Frank was laid off two years ago because, as his employer told him, he’s a “dinosaur.” He used to work in shipping and receiving, now he sweeps gutters and sidewalks along storefronts, shovels snow. He does this voluntarily, hoping a manager or shop owner will notice. They usually do, and when they do, they kick him a fiver. Frank figures he earns roughly fourteen cents an hour, which he strictly uses for nicotine, his one daily necessity. Once every few weeks he splurges on meth. As for food, he finds what he needs from the dumpsters, often fresh and sealed.
Frank is owed a pension, but he can’t get it. Payroll won’t dispense it unless Frank has both an address and a bank account, but he can’t get either of those without the money. Catch-22.
“This store is good to me,” he says, speaking of the Watchtower Cafe, where he is sweeping out front. “I get way down in the cracks.” The cracks are full of cigarette butts. Frank sees one that still has some tobacco in it. He picks it up and lights it. The sidewalk is broken, old, and sturdy, and thanks to Frank, presentable. Much like Frank.
Being reliable and presentable is important for getting work, Frank explains. He has always tried to demonstrate to those that would hire him that he knows how to work hard. He used to line up with Mexicans in the mornings, and he’d frequently get picked by someone in need of laborers. That all changed, however, when Frank began wearing necklaces and bracelets, artful trinkets he’d found on the street. He was teased for being gay, though he isn’t. Now when the trucks roll around looking for laborers, Frank is left standing there with his black brothers.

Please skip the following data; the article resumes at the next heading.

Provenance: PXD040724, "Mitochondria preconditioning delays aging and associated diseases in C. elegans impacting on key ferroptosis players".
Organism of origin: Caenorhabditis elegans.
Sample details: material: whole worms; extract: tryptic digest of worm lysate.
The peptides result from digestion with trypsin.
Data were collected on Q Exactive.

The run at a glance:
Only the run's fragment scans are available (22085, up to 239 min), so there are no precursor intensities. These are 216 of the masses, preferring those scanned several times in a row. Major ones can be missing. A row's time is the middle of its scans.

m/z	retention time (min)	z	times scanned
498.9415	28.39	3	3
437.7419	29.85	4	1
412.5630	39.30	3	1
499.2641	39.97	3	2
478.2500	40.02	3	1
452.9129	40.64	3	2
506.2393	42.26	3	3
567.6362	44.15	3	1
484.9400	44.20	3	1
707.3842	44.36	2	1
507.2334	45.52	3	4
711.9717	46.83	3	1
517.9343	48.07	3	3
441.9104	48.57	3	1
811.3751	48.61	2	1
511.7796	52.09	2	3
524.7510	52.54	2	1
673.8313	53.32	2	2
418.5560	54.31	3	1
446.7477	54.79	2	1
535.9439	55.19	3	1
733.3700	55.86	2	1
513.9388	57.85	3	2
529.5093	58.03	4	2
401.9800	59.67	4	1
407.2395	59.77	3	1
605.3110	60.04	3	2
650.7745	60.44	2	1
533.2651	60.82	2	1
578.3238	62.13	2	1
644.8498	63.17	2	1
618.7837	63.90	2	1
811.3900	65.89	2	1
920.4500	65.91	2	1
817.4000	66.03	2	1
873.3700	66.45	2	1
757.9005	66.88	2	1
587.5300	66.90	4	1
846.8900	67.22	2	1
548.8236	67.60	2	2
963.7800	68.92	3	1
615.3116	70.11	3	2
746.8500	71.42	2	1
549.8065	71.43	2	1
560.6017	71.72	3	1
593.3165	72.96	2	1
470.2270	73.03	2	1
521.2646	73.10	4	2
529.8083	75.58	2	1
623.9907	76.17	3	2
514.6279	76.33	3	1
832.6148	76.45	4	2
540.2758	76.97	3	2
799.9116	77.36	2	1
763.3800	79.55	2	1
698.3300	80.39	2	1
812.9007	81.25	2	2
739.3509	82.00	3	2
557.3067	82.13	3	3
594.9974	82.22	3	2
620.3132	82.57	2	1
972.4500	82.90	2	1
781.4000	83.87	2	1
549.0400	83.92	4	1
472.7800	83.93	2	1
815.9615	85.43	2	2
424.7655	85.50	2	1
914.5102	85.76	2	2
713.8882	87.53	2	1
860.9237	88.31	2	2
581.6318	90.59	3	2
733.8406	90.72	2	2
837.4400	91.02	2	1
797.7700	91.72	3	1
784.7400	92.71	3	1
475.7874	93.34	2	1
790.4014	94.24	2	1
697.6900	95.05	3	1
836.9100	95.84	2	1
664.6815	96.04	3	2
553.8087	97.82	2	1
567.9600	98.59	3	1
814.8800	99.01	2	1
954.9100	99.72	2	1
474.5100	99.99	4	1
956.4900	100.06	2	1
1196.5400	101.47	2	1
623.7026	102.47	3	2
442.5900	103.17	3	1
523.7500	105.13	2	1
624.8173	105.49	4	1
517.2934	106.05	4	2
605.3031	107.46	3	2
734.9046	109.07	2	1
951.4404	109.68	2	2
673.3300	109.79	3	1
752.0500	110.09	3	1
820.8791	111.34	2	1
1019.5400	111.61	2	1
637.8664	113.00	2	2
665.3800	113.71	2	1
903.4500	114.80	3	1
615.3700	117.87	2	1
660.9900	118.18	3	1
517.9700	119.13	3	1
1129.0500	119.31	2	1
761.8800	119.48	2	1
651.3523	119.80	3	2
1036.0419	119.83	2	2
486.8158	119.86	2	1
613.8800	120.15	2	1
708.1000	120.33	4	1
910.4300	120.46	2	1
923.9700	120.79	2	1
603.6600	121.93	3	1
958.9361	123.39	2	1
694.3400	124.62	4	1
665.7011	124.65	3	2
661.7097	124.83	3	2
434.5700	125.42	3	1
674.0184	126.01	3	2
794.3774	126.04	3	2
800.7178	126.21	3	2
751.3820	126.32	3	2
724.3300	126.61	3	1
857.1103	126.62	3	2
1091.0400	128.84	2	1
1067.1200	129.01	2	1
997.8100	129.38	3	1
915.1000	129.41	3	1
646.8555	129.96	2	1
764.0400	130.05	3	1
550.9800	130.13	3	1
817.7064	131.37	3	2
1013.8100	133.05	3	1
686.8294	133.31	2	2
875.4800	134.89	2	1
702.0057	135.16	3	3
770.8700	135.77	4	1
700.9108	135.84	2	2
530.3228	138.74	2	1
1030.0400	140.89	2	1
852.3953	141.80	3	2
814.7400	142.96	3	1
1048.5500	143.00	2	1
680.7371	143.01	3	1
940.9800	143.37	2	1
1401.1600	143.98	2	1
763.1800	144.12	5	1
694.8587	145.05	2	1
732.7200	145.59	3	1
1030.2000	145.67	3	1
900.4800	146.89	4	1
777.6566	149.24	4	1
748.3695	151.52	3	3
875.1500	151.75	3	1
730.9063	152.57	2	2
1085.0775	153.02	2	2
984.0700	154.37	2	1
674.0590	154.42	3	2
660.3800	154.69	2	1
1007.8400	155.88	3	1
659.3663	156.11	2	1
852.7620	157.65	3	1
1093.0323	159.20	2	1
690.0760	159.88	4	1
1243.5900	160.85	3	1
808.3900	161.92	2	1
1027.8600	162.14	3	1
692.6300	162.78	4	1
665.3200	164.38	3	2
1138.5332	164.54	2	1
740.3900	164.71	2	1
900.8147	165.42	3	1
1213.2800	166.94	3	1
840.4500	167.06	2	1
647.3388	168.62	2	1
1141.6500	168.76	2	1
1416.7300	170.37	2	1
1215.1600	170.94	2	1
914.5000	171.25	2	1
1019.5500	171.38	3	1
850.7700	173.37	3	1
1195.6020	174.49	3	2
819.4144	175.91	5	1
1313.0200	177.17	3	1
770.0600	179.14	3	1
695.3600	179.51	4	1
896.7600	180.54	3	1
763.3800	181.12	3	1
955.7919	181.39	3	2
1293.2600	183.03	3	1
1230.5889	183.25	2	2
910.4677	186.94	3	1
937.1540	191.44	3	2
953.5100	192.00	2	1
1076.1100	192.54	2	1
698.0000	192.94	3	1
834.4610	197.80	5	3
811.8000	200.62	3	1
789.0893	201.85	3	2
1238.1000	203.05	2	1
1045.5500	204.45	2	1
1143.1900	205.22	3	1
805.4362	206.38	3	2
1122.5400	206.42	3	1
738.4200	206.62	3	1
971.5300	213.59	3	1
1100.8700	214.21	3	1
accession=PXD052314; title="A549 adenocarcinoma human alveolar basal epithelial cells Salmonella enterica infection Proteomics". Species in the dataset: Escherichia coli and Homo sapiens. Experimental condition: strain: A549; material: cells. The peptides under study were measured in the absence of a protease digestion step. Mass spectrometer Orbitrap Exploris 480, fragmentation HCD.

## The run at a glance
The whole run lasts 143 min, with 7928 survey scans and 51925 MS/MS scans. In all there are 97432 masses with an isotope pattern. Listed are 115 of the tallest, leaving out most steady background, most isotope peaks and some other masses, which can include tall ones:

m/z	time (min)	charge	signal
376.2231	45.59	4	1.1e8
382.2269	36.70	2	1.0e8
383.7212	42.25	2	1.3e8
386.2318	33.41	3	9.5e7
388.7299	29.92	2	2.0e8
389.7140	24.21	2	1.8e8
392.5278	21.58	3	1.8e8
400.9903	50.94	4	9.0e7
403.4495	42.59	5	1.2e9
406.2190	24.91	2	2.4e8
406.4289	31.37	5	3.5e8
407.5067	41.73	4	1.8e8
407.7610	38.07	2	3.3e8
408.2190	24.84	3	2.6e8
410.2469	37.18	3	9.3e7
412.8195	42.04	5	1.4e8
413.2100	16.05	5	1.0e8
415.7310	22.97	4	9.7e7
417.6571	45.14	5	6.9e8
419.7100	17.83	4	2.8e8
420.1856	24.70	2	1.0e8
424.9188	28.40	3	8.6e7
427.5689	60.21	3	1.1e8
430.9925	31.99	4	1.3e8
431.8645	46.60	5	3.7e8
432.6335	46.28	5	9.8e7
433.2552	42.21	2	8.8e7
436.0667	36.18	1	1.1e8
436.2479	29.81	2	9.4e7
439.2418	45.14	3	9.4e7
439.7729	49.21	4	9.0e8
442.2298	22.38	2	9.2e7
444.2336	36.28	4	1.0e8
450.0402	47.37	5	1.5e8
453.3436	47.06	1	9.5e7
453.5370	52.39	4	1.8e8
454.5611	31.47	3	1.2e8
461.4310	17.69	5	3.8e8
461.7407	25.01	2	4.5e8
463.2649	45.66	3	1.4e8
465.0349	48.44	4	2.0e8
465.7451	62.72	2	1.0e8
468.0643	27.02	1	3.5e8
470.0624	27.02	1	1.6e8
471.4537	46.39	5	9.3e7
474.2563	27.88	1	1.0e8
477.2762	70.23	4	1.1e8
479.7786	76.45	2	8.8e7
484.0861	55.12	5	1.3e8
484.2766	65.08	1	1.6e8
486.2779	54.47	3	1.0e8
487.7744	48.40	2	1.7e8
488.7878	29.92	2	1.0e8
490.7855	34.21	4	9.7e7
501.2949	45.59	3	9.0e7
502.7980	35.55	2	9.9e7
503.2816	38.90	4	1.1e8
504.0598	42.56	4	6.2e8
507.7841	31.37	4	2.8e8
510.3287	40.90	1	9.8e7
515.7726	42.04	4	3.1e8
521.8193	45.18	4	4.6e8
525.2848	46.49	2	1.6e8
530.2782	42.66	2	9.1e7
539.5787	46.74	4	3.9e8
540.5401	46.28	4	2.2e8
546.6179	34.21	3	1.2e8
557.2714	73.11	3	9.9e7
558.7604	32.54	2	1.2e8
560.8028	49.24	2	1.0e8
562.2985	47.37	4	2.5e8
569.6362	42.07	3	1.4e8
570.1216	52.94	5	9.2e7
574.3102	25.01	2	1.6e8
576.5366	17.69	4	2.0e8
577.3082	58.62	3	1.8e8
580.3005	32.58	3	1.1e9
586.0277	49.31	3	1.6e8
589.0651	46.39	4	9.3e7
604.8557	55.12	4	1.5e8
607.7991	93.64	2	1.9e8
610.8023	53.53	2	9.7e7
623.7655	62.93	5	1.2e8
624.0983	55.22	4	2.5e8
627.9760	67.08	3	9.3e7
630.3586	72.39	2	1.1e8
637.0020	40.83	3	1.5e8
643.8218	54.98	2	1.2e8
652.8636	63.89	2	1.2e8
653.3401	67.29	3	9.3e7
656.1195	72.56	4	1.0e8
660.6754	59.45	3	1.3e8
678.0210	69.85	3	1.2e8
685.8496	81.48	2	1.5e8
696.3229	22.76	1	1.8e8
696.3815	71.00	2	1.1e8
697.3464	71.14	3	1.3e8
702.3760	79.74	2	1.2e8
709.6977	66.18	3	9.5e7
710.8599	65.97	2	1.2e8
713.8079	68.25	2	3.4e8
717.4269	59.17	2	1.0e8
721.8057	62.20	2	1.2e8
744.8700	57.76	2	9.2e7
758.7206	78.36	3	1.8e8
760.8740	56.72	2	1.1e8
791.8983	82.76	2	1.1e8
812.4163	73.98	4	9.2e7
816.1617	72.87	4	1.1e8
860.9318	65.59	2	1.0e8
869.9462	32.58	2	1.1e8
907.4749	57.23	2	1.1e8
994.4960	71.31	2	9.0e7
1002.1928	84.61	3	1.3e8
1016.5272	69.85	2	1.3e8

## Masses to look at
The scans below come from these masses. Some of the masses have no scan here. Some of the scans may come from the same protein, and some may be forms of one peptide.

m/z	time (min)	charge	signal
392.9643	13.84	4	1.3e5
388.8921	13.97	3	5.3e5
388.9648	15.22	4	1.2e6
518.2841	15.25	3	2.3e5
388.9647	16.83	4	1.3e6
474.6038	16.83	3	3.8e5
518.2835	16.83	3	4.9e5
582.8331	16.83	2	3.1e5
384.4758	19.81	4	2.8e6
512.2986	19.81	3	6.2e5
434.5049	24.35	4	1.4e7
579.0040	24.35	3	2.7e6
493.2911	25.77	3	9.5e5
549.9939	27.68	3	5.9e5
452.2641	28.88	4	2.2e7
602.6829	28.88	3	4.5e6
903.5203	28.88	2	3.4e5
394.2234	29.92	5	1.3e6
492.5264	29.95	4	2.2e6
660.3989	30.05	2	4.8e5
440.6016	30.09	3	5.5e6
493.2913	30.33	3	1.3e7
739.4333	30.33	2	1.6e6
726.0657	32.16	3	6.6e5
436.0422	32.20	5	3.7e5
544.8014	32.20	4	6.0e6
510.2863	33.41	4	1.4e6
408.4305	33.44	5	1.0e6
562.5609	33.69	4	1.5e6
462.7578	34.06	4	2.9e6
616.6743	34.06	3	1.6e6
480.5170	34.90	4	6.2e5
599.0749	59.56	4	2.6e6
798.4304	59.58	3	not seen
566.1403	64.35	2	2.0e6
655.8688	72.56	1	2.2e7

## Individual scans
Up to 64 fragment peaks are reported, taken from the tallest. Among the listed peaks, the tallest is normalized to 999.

But he isn’t going to change who he is, refrain from expressing himself in whatever limited way he can, in order to appease those who would judge him solely on appearances. Hell, his trinkets are his only form of self-expression. His tank top hails from a dumpster, and his pants, well, those he stole from a sleeping woman. They are insulated. His shoes, mismatched, were made in China. They cover his feet, but if it were up to Frank, he’d wear something made in and by his community.
Today, instead of standing curbside, waiting to be ignored, Frank picks a curb and goes to work—with his broom. Often, he is still ignored.
His college degree doesn’t help much. Frank studied communications, had dreams of DJing. He knows everything about sports, can ramble off stats. But he can’t tell you what happened yesterday, because of the drugs. He mostly lives clean today, but his memory remains faulty. “See, I’ve already forgotten your name,” he teases.
While talking of the youth who die daily on the streets from overdoses, the deaths you don’t hear about on the news, Frank weeps briefly. The springtime air dries his tears. He explains that he shows his emotions openly, something his mother taught him to do, and he’ll never apologize for doing so. This, he presumes, is another reason why some judge him gay. “I was raised by women,” he says. Coincidentally, Frank shares his birthday with International Women’s Day. He turned 57 on March 8, and he is happy to share the day. In fact, he basks in the coincidence, in whatever it might signify.
On March 7, Frank flew a sign for the first time since becoming homeless. He’ll never fly a sign again, he says. He didn’t get a dollar, and even if he had, it wouldn’t have bought back the self-respect he’d given up.
Frank has tried the homeless shelter, too, but he can’t bear it. He can’t bear to see the children there. He can’t bear the innocence and sunlight dancing in their eyes while they wrestle and play. He can’t bear to see them amidst the needles entering veins, the scattered feces, the men slowly dying on bunks. The paradox is too much, the life swirling betwixt the death, the unraveling of supposed opposites. The coexisting forces.
It’s just too much, Frank laments. He knows which force has the best chance of winning over a child born into that world. He sighs, bows his head, holds close his weathered broom and broken cigarette.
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